Christ's manhood is a problem central to Christology. Professor Knox considers the several attitudes towards Christ's humanity adopted by the Early Church. In so doing, he outlines and clarifies contemporary understanding of the significance of Christ himself.
Professor Knox proposes and defends a method of understanding the structure of New Testament Christology as a whole, whereby a pattern of development is discerned, and discusses ways in which modern Christians should consider the humanity of Christ. By this reasoning the meaning and relevance of the pattern of Christology outlined in the first part is continued up to the present day.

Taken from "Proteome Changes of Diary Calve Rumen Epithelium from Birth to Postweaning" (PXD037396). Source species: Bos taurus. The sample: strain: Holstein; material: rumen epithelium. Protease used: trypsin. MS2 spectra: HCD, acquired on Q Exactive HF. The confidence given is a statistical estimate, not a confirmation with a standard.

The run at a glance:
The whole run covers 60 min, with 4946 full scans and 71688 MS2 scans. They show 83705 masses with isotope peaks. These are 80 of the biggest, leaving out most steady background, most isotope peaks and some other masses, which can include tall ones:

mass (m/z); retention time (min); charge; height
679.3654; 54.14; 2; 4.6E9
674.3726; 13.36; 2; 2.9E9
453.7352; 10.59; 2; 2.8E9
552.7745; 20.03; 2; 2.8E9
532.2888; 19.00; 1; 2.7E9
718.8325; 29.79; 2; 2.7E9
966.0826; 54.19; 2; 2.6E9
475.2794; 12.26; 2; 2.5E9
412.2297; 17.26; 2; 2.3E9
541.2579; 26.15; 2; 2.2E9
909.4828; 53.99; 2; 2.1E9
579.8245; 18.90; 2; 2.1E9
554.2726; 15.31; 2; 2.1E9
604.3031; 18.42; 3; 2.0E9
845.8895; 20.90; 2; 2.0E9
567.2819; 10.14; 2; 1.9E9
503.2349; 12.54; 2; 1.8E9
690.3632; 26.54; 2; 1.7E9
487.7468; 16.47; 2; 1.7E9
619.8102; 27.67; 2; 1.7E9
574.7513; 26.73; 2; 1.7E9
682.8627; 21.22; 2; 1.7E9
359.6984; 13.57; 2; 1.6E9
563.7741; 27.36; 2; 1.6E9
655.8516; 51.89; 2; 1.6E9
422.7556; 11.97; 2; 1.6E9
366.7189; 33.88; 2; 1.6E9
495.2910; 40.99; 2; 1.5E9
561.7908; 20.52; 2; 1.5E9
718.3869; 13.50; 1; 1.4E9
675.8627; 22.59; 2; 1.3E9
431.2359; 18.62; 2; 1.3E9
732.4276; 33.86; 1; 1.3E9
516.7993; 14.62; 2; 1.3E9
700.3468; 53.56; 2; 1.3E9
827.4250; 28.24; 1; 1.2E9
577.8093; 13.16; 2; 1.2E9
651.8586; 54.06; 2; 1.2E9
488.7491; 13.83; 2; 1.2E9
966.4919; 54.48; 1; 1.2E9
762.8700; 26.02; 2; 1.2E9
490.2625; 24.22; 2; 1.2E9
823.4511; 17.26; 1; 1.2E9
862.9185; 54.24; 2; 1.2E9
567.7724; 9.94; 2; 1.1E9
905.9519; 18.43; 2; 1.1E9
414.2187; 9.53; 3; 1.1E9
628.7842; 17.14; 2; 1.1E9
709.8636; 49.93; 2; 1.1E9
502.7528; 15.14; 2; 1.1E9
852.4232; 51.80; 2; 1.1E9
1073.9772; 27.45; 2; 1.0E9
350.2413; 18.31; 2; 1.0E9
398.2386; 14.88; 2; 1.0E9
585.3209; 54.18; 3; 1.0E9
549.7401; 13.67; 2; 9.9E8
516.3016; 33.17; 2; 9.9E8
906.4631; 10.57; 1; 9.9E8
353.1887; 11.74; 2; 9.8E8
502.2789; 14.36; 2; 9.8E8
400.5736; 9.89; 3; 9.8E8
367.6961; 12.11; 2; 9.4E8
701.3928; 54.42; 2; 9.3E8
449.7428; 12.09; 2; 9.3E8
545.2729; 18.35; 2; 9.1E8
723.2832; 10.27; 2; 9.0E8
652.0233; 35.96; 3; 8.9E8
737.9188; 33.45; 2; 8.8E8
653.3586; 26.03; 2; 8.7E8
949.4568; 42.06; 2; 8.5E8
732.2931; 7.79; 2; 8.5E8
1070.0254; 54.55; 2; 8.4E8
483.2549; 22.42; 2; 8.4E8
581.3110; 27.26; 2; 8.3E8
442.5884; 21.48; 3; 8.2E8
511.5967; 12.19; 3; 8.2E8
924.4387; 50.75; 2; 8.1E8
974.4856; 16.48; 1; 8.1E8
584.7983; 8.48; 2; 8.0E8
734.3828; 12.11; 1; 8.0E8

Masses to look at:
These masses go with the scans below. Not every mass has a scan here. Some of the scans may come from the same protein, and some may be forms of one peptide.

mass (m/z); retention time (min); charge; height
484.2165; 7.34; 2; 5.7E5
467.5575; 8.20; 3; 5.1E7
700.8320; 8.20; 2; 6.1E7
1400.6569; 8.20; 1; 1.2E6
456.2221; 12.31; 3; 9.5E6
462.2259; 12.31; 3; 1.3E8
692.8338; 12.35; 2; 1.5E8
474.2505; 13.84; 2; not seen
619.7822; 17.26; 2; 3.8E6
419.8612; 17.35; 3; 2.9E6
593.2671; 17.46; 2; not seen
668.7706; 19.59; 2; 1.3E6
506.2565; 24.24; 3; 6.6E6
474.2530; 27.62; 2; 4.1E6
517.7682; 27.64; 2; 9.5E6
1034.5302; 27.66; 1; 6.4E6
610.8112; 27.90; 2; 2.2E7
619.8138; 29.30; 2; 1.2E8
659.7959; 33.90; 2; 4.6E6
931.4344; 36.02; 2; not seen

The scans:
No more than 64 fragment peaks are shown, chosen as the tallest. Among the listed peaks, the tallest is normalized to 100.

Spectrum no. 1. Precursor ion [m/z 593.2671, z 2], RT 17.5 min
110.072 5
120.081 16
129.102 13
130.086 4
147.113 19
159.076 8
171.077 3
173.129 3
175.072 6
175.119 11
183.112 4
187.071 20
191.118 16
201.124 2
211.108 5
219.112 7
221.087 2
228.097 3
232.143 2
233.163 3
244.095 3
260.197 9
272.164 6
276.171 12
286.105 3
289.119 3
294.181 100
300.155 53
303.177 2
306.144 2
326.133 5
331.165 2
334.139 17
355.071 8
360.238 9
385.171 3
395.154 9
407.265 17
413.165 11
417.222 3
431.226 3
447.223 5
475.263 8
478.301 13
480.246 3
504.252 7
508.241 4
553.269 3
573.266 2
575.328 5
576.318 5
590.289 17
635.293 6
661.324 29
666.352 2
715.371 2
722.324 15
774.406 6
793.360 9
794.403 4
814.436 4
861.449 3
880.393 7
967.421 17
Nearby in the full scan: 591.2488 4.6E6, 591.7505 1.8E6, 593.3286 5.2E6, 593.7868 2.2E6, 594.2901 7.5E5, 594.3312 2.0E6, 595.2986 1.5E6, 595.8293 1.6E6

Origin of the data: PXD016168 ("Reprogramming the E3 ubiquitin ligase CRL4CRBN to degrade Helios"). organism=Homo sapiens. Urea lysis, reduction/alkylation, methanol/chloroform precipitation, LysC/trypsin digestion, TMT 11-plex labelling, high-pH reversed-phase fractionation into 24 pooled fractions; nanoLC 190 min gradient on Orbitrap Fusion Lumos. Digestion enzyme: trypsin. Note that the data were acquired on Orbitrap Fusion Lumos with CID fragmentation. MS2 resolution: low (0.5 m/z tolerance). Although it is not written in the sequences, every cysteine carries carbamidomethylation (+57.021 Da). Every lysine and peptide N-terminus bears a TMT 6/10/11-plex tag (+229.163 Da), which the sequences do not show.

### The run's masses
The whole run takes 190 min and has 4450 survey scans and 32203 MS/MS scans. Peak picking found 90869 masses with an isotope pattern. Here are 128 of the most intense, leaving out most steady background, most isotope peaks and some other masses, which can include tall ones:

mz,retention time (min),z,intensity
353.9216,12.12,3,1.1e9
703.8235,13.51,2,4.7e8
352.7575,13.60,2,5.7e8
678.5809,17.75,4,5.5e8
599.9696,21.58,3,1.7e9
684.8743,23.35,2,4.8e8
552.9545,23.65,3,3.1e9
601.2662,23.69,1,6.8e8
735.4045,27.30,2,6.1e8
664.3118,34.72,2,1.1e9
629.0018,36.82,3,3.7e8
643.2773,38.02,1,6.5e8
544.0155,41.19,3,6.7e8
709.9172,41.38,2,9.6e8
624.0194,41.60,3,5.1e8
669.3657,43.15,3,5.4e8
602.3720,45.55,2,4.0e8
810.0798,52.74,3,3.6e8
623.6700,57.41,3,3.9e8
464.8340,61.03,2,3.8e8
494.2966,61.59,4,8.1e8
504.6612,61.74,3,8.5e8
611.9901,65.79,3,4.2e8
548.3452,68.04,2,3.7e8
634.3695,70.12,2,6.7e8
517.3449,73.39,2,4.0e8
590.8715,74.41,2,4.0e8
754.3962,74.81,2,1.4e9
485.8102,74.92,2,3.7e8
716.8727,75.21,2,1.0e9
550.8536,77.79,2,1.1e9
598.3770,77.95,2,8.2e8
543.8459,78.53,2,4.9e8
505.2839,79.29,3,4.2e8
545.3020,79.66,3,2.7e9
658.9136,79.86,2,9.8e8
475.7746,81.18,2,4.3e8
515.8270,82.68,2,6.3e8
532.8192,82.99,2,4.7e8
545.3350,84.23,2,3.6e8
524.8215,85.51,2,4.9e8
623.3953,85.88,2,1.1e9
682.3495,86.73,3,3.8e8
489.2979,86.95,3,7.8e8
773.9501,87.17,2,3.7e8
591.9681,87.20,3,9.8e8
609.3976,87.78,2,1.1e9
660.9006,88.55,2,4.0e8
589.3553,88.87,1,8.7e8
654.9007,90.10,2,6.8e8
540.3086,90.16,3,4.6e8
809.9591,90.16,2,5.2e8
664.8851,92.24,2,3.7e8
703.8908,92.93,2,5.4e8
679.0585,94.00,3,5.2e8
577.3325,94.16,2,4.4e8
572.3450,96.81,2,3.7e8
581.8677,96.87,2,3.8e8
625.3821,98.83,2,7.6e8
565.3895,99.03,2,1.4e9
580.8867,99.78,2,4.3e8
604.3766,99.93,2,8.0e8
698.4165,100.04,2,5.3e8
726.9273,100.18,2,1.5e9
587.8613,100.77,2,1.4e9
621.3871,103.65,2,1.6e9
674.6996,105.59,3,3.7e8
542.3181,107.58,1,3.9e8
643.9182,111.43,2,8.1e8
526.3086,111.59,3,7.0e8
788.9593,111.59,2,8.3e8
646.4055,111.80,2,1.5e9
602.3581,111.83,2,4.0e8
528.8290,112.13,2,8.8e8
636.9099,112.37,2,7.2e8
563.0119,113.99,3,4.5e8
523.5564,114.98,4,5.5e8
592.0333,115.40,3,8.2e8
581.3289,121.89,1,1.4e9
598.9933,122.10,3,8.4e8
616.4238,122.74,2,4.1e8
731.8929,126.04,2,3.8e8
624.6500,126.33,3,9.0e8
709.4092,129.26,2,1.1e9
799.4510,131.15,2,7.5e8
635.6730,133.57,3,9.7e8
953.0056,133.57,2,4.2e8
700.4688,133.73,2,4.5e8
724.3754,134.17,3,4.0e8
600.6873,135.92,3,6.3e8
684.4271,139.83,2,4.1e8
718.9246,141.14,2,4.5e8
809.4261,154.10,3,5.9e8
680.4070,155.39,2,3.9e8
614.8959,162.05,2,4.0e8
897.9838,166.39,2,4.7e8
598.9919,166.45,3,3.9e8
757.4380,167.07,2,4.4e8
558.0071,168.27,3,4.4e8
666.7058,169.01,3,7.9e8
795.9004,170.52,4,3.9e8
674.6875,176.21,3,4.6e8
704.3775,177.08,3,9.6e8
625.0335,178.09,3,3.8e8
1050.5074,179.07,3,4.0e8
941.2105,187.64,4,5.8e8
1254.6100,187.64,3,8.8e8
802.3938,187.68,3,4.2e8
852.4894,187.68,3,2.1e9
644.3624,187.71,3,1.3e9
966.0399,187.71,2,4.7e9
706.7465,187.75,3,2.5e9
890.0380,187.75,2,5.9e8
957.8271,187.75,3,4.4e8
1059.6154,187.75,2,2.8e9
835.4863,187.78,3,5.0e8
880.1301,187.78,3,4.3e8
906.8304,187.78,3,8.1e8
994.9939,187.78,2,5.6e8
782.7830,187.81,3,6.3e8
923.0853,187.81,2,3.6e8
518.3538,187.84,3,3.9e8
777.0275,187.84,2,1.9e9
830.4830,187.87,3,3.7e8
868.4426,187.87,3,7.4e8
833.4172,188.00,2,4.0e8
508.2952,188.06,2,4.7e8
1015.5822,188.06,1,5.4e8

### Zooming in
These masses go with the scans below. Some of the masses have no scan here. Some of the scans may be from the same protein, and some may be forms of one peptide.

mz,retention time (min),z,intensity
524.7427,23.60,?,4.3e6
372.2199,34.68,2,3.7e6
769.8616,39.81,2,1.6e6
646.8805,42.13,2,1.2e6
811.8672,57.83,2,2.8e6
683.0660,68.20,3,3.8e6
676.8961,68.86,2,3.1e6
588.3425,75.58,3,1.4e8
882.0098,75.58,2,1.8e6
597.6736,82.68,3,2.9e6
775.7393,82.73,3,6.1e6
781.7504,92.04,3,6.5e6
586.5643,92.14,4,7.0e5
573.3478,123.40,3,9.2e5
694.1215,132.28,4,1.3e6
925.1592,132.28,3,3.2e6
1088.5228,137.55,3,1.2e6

This clear account of a complex subject is designed both for the scholar and the thoughtful layman.